Wisdom Tooth Extraction | TTB
We have all heard of the horror stories about people having their wisdom teeth being removed. We have also seen many silly videos of the aftermath of the procedure. If you don’t have any wisdom teeth, count yourself lucky. 85% of people need to have their wisdom teeth extracted. There are many reasons as to why they need to be removed such as overcrowding, impaction, or sinus issues. Overcrowding can undo the effects of orthodontic treatments such as braces. Lack of space in the mouth can lead to impaction and misalignment. Impaction can lead to tooth decay, damage to oral structures and other teeth, and a cyst may develop around the impaction which can lead to jawbone or tooth damage. Sinuses help us breathe easier and having wisdom teeth, which are close to our sinuses, can give us headaches or sinus infections.
So, who can remove wisdom teeth? While a general dentist can perform the procedure, an oral surgeon is trained to extract wisdom teeth using IV sedation. IV sedation is when the dentist injects a needle into their patient’s arm that delivers the sedative into the bloodstream. This type of sedation is ideal because it helps the patient relax during the procedure and it is best if they experience dental anxiety. As I mentioned earlier, an oral surgeon deals with more wisdom tooth extraction cases than a general dentist. Oral surgeons train four to six years after dental school and a majority of that training is removing wisdom teeth.
So, you go to your general dentist and you find out you have one or more wisdom teeth. What happens next? Depending on how much room you have in your mouth, you might not need to have them removed. However, if you don’t have a lot of room, you can be sent to an oral surgeon to have them taken out. Let’s take a look at how the procedure will look like.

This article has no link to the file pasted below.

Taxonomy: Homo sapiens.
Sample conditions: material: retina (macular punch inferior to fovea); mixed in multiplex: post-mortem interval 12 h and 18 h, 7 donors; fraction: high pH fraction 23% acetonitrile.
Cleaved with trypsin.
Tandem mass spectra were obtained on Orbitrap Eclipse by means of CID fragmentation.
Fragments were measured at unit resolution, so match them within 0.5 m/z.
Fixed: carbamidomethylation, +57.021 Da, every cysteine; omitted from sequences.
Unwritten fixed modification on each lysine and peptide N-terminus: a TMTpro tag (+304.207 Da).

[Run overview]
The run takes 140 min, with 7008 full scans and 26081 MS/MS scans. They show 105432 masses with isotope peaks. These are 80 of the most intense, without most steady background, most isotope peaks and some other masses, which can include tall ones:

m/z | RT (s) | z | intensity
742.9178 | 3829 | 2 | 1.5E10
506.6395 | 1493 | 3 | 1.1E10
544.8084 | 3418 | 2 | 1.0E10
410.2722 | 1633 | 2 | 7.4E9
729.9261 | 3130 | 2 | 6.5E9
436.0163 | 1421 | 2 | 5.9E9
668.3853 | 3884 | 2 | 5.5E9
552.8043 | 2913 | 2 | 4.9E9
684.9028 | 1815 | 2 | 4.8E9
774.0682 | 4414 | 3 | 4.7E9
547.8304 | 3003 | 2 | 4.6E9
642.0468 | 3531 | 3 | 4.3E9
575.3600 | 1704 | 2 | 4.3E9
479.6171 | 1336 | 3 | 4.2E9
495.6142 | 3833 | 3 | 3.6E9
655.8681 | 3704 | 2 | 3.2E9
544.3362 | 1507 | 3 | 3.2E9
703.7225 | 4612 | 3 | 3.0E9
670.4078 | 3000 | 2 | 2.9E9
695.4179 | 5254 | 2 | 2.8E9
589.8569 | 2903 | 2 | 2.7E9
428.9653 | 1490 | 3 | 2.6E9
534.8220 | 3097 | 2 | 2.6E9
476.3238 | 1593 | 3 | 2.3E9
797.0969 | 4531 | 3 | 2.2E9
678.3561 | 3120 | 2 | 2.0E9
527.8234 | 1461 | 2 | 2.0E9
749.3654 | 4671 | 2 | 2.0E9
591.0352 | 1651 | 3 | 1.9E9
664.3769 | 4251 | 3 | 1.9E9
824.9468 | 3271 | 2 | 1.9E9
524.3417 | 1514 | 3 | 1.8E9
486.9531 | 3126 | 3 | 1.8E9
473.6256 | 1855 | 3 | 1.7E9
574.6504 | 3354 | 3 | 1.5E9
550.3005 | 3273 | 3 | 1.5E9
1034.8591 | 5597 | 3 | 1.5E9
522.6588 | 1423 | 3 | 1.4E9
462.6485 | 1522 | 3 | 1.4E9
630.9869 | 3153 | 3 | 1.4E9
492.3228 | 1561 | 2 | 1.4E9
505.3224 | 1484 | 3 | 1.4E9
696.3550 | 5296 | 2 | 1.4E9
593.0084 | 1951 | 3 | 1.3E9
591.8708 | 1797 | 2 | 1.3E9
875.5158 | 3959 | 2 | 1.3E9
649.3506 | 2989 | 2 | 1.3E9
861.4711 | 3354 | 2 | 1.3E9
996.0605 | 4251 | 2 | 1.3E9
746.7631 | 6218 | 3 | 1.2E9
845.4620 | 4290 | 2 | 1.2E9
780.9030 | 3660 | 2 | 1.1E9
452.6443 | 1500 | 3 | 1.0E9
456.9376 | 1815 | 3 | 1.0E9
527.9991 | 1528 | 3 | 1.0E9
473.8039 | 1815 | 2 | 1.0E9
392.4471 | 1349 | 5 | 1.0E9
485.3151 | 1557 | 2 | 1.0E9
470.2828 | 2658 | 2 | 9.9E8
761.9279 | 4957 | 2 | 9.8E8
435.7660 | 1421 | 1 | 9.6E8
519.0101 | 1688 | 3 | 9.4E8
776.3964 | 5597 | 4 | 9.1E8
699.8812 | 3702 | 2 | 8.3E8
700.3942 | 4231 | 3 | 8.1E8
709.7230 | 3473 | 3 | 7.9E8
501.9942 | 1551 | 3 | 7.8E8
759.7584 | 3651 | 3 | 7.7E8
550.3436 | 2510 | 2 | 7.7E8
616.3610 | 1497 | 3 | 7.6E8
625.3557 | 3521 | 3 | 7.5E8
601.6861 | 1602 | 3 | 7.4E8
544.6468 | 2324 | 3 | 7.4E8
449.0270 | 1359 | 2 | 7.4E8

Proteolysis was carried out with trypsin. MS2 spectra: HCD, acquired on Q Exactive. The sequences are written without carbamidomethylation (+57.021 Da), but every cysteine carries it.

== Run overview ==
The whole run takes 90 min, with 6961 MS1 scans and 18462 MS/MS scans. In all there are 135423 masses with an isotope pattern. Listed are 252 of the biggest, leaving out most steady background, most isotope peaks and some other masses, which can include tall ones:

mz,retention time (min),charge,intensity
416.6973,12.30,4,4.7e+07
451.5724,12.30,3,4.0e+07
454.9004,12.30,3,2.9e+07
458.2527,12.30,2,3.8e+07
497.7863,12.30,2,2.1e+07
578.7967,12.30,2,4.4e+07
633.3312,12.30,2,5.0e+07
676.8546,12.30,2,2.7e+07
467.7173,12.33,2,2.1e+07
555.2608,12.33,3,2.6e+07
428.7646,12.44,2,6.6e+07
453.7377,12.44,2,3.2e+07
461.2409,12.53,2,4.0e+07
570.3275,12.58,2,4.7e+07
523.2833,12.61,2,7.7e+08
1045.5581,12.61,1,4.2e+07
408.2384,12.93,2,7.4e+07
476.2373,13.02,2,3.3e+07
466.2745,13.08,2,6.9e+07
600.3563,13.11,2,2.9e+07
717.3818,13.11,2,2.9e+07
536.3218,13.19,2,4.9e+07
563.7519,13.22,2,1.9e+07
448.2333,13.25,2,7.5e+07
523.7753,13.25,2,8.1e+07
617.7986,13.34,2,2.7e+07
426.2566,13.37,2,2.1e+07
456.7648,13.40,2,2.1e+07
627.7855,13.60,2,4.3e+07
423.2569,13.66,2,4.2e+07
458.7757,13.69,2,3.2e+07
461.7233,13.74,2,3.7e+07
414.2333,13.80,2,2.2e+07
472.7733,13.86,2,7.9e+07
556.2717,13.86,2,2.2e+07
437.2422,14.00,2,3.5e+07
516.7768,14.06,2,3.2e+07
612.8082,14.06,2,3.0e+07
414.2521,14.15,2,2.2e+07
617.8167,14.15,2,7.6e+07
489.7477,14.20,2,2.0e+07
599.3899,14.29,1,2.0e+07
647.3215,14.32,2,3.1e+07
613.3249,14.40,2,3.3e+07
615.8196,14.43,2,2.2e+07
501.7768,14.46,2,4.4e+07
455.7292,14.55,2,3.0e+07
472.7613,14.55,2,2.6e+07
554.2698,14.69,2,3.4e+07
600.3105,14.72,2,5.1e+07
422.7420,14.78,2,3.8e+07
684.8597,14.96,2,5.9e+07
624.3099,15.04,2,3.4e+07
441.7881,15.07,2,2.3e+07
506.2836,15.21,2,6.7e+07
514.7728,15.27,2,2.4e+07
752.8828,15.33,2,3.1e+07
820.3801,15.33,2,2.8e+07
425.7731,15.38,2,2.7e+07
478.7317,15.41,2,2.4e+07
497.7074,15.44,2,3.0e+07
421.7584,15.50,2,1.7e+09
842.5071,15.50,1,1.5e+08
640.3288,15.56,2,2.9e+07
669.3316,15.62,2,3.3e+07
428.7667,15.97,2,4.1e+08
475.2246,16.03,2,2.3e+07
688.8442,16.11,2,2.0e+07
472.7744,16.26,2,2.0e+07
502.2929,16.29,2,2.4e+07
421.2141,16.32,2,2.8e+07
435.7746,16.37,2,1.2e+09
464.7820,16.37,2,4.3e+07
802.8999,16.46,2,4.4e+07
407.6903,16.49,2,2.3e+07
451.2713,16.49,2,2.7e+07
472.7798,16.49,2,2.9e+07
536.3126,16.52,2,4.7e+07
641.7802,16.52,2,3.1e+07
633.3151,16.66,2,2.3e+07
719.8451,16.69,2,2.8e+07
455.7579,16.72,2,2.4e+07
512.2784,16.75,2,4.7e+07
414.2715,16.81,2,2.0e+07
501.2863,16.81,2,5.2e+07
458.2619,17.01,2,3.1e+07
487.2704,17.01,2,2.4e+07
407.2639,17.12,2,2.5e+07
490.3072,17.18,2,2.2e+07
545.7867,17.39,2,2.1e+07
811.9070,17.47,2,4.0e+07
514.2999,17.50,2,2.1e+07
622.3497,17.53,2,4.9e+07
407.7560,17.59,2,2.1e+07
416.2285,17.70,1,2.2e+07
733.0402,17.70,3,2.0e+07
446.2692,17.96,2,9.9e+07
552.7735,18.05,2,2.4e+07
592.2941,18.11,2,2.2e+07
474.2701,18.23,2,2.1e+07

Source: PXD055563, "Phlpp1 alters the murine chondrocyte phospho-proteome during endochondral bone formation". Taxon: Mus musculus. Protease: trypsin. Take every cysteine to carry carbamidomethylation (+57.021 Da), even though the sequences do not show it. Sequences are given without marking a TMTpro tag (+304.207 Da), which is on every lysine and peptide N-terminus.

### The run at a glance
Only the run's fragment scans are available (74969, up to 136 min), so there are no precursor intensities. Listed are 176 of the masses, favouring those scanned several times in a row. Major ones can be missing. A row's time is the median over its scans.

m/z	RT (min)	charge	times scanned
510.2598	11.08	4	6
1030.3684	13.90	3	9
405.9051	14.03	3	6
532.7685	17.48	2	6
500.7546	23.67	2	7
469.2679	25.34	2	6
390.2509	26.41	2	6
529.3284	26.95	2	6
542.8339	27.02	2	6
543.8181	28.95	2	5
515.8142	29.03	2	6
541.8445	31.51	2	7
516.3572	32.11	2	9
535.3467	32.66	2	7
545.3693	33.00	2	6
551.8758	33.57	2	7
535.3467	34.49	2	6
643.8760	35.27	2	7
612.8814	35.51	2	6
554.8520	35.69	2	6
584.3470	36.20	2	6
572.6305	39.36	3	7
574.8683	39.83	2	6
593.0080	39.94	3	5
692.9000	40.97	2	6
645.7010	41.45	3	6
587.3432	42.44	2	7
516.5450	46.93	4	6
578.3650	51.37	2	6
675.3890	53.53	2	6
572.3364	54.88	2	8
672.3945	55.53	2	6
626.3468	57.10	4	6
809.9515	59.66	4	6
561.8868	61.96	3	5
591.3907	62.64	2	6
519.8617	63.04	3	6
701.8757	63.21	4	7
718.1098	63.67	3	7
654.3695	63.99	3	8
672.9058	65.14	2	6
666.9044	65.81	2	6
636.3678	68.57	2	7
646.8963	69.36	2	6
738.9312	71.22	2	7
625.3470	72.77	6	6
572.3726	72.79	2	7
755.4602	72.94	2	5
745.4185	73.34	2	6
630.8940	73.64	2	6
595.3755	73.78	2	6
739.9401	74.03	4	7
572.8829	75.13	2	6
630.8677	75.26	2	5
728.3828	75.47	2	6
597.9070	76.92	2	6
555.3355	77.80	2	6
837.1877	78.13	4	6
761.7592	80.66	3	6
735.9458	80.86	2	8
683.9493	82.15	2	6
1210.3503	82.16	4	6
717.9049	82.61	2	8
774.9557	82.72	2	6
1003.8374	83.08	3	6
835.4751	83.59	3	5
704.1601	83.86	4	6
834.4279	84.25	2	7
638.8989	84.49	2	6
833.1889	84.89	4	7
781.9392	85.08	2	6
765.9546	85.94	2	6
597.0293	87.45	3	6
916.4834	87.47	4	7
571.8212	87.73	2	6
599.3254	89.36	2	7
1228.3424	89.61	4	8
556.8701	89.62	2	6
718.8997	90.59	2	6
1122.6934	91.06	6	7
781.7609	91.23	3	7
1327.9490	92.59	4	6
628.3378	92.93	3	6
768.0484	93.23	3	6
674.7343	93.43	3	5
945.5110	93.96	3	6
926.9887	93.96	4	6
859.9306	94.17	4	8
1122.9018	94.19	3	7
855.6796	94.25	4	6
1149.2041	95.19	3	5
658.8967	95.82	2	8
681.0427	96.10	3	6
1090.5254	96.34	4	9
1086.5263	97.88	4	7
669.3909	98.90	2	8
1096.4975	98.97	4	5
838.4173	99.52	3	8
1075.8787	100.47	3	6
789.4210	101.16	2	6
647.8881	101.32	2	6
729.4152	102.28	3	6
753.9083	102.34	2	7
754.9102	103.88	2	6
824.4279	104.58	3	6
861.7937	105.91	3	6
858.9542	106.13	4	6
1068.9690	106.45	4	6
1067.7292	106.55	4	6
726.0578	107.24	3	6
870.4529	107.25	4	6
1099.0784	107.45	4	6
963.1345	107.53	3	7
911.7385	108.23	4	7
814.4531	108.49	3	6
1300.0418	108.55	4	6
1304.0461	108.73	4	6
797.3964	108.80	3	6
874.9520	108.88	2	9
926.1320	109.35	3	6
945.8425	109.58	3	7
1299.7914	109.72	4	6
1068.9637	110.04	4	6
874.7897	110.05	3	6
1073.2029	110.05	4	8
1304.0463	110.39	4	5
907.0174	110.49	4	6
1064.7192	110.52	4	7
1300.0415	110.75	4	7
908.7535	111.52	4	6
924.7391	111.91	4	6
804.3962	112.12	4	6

Prior to your appointment, you should have cleaned your teeth and not ate or drank anything six hours before the extraction.
- Before your procedure, you will receive anesthesia to numb the area that will be worked on.
- If you feel anxious, you can receive IV sedation to feel at ease.
- If the tooth has come through the gum, a small incision is made on the gum to access the tooth.
- If the tooth has fully erupted, they may be able to pull the tooth.
- The oral surgeon may have to cut the tooth into smaller parts to easily remove it from the gum. You will feel slight pressure as the doctor is trying to widen the tooth socket by moving the tooth back and forth to make it easier for the tooth to come out.
- The duration of the procedure depends on your case. It will take relatively longer if you have more than one tooth being extracted.
After the Procedure
- If the dentist made an incision, they will use dissolving stitches to seal the gum.
- They will then place a gauze over the extraction and tell you to apply pressure by biting down on the gauze for an hour. Doing this will form a blood clot in the empty tooth socket which is part of the healing process.
- Your mouth and tongue will be numb for several hours after the procedure, but it’s normal.
- Pain may appear once the anesthesia wears off, so be sure to take your prescribed medication and you may want to apply ice for the swelling.
- You will need to have someone drive you home if you receive general anesthesia or IV sedation.
What to Avoid After the Procedure
- Drinking alcohol or smoking
- Rinsing your mouth out with liquid as it can dislodge the blood clot
- Drinking hot liquids
- Vigorous physical activity
Overall, the process of removing wisdom teeth isn’t the worst. After about seven days, things should be back to normal. Just hope you don’t get your dopey video posted!
Written by: Eveline Chaidez